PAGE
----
During a civil court hearing Thursday, Judge Samuel Hoar said he needs more time to decide whether residents of Burlington's Sears Lane homeless encampment have legal standing to challenge the city's decision to kick them out.
The court is considering whether Burlington's camp removal policy has “the force of law” similar to a city ordinance or state statute.
“That’s an important determination the court would have to make before the court even went down the path of determining whether or not the city has or has not complied with the policy,” Hoar said.
The encampment policy in question stems from a 2019 settlement with the American Civil Liberties Union of Vermont, which had sued the city for dismantling a different encampment two years prior. The deal requires the city to provide campers with information about social services, and to store their belongings for up to 30 days, among other provisions.
Sears Lane residents Grey Barreda and Alexys Grundy petitioned the court for a preliminary injunction last week after Mayor Miro Weinberger ordered the nearly 30 residents there to clear out. The city posted notices of removal after two men were arrested at the South End site on October 13 — one on suspicion of trafficking methamphetamine, another for allegedly pointing a replica assault rifle at a city firefighter.
The eviction notice referenced the incidents and also "substantial public health issues, including the erection of multi-level unpermitted structures, and continuous or frequent running of generators."
The eviction essentially proceeded as scheduled Tuesday, though the city has allowed campers extra time so long as they’re making plans to relocate. As of Tuesday afternoon, everyone on site had done so, the mayor’s office said. On Thursday, the city began erecting a fence around the site.
“The court has not heard enough yet to be persuaded that it can legally prevent the city from taking or continuing in those efforts” to close the camp, Hoar said Thursday.
Barreda and Grundy testified that the city had sanctioned camping at Sears Lane for years. Just two days before posting the notice to vacate, Grundy said, a city employee discussed the possibility of providing the site with electricity and water. The city had also looked into finding a partner to manage the camp, though none responded to a request for proposals.
Barreda argued that while the city can remove camps for public health or safety emergencies, neither applied to Sears Lane.
“Given the arrest and removal of those threatening public safety and those allegedly committing offenses of a significant nature, and the removal of trash, no emergency exists,” he said. “The remaining campers have a property interest in not being removed because they have not been shown to have not complied with the policy, [and] have determined that their best shelter option is, and only is, at Sears Lane.”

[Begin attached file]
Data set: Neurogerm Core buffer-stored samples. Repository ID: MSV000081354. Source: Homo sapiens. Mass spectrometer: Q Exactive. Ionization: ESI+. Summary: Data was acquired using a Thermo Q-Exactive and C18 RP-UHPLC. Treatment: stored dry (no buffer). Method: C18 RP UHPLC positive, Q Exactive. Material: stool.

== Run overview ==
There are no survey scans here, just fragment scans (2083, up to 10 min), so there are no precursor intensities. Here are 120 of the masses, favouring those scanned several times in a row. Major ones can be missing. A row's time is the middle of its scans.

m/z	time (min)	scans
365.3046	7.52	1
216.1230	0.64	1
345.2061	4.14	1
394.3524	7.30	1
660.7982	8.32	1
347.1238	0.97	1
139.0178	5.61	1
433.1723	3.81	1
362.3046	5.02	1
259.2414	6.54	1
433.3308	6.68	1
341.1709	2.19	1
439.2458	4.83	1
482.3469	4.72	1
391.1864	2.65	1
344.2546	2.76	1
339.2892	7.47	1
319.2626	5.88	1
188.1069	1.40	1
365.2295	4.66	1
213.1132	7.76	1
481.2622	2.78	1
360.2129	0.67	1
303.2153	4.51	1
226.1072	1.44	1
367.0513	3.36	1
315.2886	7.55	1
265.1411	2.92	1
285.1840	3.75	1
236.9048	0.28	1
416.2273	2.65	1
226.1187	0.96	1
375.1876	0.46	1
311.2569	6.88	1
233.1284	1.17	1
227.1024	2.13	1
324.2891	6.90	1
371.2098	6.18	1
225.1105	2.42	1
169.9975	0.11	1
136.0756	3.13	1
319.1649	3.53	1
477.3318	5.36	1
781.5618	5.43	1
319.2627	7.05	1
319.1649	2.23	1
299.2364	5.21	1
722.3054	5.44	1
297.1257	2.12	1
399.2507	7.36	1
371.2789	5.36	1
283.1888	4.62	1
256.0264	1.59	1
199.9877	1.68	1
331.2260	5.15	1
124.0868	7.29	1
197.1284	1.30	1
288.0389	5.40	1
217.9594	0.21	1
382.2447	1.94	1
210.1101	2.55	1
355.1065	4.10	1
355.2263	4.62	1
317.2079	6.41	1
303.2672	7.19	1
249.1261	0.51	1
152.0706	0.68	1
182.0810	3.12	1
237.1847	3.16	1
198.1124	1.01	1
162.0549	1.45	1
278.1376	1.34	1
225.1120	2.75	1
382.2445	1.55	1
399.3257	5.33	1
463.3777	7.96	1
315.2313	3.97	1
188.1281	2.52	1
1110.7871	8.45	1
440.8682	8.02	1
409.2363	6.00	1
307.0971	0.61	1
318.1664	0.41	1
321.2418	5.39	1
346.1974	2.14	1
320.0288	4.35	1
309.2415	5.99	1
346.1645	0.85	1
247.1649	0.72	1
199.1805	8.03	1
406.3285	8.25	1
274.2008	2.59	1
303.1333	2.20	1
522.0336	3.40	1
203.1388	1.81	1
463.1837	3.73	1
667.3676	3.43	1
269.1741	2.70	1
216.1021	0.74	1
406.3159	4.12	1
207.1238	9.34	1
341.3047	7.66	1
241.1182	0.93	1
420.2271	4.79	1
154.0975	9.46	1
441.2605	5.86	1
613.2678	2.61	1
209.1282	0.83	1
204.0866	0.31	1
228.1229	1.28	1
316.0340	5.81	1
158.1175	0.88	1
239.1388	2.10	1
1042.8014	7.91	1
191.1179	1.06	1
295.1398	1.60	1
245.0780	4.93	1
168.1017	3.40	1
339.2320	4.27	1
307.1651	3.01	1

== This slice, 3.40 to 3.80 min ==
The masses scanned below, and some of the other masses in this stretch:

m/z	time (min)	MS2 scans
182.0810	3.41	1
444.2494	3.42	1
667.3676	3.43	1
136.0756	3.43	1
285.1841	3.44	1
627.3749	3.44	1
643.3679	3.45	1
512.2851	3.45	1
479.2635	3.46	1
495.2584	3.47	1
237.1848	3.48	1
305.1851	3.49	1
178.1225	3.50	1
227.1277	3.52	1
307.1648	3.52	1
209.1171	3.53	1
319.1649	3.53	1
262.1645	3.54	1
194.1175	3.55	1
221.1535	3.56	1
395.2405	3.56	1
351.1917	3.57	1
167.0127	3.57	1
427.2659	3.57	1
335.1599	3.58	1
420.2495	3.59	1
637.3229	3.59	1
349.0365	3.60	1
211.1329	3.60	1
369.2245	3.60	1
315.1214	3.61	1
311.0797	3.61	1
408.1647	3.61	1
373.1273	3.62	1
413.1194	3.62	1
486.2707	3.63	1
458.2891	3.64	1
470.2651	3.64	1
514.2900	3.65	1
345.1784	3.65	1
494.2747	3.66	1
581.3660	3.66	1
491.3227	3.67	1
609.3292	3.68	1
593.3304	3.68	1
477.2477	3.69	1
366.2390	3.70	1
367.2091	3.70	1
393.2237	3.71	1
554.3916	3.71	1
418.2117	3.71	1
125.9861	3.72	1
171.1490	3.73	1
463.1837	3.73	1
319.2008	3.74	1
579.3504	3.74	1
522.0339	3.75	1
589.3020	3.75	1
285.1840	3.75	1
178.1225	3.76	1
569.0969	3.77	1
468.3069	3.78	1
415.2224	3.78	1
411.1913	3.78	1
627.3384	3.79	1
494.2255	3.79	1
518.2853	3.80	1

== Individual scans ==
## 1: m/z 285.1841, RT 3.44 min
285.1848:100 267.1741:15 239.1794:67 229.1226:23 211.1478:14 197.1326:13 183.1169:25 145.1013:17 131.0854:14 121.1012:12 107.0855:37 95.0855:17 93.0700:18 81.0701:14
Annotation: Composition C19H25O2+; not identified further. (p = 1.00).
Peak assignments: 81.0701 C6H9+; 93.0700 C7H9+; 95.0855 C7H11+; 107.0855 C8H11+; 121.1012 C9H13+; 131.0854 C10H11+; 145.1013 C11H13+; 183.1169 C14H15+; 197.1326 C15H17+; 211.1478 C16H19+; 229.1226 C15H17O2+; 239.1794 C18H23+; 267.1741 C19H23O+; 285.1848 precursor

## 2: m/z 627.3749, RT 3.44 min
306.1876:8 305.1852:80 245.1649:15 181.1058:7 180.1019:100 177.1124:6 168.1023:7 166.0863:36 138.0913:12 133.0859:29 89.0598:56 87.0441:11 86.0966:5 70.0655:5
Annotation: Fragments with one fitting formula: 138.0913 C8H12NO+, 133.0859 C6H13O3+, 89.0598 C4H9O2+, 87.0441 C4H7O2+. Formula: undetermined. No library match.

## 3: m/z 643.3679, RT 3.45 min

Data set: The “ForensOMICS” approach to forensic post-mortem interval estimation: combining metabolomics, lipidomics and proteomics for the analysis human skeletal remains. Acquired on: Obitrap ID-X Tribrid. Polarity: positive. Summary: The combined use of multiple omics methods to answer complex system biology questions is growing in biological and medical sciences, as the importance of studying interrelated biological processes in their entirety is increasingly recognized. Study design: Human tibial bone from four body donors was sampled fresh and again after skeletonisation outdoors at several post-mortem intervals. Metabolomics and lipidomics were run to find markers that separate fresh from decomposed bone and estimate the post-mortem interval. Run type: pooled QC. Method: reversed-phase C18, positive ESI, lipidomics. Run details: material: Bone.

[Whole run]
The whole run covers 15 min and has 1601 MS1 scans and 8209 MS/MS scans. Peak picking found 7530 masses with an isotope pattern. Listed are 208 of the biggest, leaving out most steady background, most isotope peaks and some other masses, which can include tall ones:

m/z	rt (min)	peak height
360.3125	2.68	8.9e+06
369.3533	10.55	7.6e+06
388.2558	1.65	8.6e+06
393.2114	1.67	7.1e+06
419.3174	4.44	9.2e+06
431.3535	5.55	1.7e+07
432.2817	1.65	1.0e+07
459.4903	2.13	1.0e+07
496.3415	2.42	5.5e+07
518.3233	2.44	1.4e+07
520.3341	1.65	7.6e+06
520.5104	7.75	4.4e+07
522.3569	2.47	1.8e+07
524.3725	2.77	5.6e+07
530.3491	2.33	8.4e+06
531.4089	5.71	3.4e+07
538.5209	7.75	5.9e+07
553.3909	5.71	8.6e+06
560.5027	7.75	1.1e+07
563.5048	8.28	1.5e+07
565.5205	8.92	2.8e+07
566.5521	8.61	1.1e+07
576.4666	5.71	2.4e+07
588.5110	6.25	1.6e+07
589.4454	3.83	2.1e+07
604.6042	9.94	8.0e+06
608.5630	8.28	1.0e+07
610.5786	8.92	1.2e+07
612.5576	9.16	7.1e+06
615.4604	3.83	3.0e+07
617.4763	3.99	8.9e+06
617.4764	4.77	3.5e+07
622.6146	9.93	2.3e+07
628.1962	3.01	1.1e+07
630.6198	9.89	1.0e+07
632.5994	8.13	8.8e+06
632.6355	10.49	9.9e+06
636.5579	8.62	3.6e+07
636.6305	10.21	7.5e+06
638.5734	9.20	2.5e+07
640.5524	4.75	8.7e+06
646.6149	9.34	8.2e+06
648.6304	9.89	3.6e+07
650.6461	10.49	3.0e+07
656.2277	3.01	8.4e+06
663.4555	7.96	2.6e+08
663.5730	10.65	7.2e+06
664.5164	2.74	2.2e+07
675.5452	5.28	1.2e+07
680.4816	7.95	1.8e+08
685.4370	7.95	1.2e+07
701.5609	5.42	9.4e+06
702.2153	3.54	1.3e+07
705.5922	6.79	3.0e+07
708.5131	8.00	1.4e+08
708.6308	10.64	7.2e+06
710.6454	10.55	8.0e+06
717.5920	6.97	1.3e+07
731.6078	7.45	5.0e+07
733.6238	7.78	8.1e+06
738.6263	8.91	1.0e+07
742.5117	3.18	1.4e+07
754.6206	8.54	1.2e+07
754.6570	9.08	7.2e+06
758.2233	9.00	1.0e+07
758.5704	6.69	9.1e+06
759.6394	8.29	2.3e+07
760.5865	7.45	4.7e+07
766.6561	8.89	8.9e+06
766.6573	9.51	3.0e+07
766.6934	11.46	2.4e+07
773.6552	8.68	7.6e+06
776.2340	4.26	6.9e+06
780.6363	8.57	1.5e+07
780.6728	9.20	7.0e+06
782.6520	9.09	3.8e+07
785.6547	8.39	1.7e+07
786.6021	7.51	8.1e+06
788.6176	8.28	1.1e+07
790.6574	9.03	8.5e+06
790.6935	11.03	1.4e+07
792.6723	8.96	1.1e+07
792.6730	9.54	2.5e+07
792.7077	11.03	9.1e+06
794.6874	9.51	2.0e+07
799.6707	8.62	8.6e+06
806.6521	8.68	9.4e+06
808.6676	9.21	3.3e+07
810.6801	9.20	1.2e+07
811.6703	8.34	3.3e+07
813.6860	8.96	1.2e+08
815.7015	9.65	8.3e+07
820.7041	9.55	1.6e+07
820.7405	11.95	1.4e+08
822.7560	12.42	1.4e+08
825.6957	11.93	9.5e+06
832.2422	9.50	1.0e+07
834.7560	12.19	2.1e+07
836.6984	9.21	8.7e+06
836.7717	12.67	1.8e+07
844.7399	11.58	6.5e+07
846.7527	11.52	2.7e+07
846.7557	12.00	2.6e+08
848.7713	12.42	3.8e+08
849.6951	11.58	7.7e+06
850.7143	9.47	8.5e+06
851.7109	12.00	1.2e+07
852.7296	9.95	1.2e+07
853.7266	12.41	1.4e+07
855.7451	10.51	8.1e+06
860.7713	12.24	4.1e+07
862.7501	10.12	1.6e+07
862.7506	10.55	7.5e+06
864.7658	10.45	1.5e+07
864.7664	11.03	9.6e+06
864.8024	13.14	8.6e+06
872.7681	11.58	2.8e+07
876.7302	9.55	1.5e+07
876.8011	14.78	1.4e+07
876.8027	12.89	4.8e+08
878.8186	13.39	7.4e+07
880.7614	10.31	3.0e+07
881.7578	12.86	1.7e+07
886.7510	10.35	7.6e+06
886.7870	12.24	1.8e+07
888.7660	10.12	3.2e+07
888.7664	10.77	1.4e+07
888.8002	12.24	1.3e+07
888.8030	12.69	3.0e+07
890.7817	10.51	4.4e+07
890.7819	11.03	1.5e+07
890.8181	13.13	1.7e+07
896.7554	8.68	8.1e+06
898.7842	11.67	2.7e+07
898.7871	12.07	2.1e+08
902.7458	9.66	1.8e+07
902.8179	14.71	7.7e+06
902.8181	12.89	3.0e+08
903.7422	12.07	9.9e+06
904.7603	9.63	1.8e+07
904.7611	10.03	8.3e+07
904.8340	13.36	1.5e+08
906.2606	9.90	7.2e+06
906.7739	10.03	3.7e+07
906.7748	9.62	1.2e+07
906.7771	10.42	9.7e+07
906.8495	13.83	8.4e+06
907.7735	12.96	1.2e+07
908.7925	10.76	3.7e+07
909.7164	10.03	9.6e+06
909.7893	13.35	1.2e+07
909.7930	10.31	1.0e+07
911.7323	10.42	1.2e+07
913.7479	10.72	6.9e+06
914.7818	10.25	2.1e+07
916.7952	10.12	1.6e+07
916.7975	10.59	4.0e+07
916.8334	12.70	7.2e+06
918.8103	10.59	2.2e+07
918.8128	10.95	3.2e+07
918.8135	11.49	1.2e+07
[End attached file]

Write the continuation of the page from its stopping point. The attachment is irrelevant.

City Attorney Dan Richardson countered that there are still public safety concerns at the site. Affidavits from city officials described some: one of those who was arrested had since returned to the site; police frequently recovered stolen property from the camp; and portable generators are a fire risk.
“My Department came to the opinion that the site is a tinder box,” Fire Chief Steven Locke wrote in an affidavit. “There is an immediate threat to public health from these devices, which only grow with each day.”
Richardson further argued that the city's encampment policy does not have the same force as an ordinance. “This was really adopted as internal guidance for the city,” he said.
Hoar said the court will issue a decision “as soon as it can.”
“There is a threshold question here of standing, and that is: Does this policy effectively create legal rights that these plaintiffs … can enforce in a court of law?” Hoar said. “It's too important a decision to make from the bench, much as I would like to do so today.”
Should Hoar rule in the plaintiffs’ favor, the court would then schedule an evidentiary hearing to determine whether the city followed its own policy.
Outside the courtroom, Barreda and Grundy said the judge’s willingness to consider their case was a good sign.
“We’re gonna keep fighting to have our right to stay on Sears Lane,” Grundy said. Added Barreda, “This is how due process works. We’re being allowed to have our voice.”
Also Thursday, a group of community activists and Sears Lane residents announced that they would be submitting a proposal to manage the Sears Lane camp themselves. They'll also invite other groups to propose a plan, or to collaborate with them on managing the camp, according to Julie Macuga, one of the organizers.
"We're trying to respond to this RFP that was closed after only two weeks, and we hope others will, too," Macuga said. "This is us trying to work with the city to try to do what the city had originally proposed to do in a way that's collaborative with the people who live there, and without having to shut the site down."
Macuga said the group is grateful that the city has taken steps to "improve the situation at Sears Lane," such as extending the move-out deadline and coordinating with a local nonprofit to offer campers hotel rooms or other housing options.
"But none of those are permanent solutions, and none of those have been in deep coordination with the residents here," she added. "So that is what we're doing, is taking that on ourselves."
Macuga said the group will submit its proposal to the city in the next 30 days.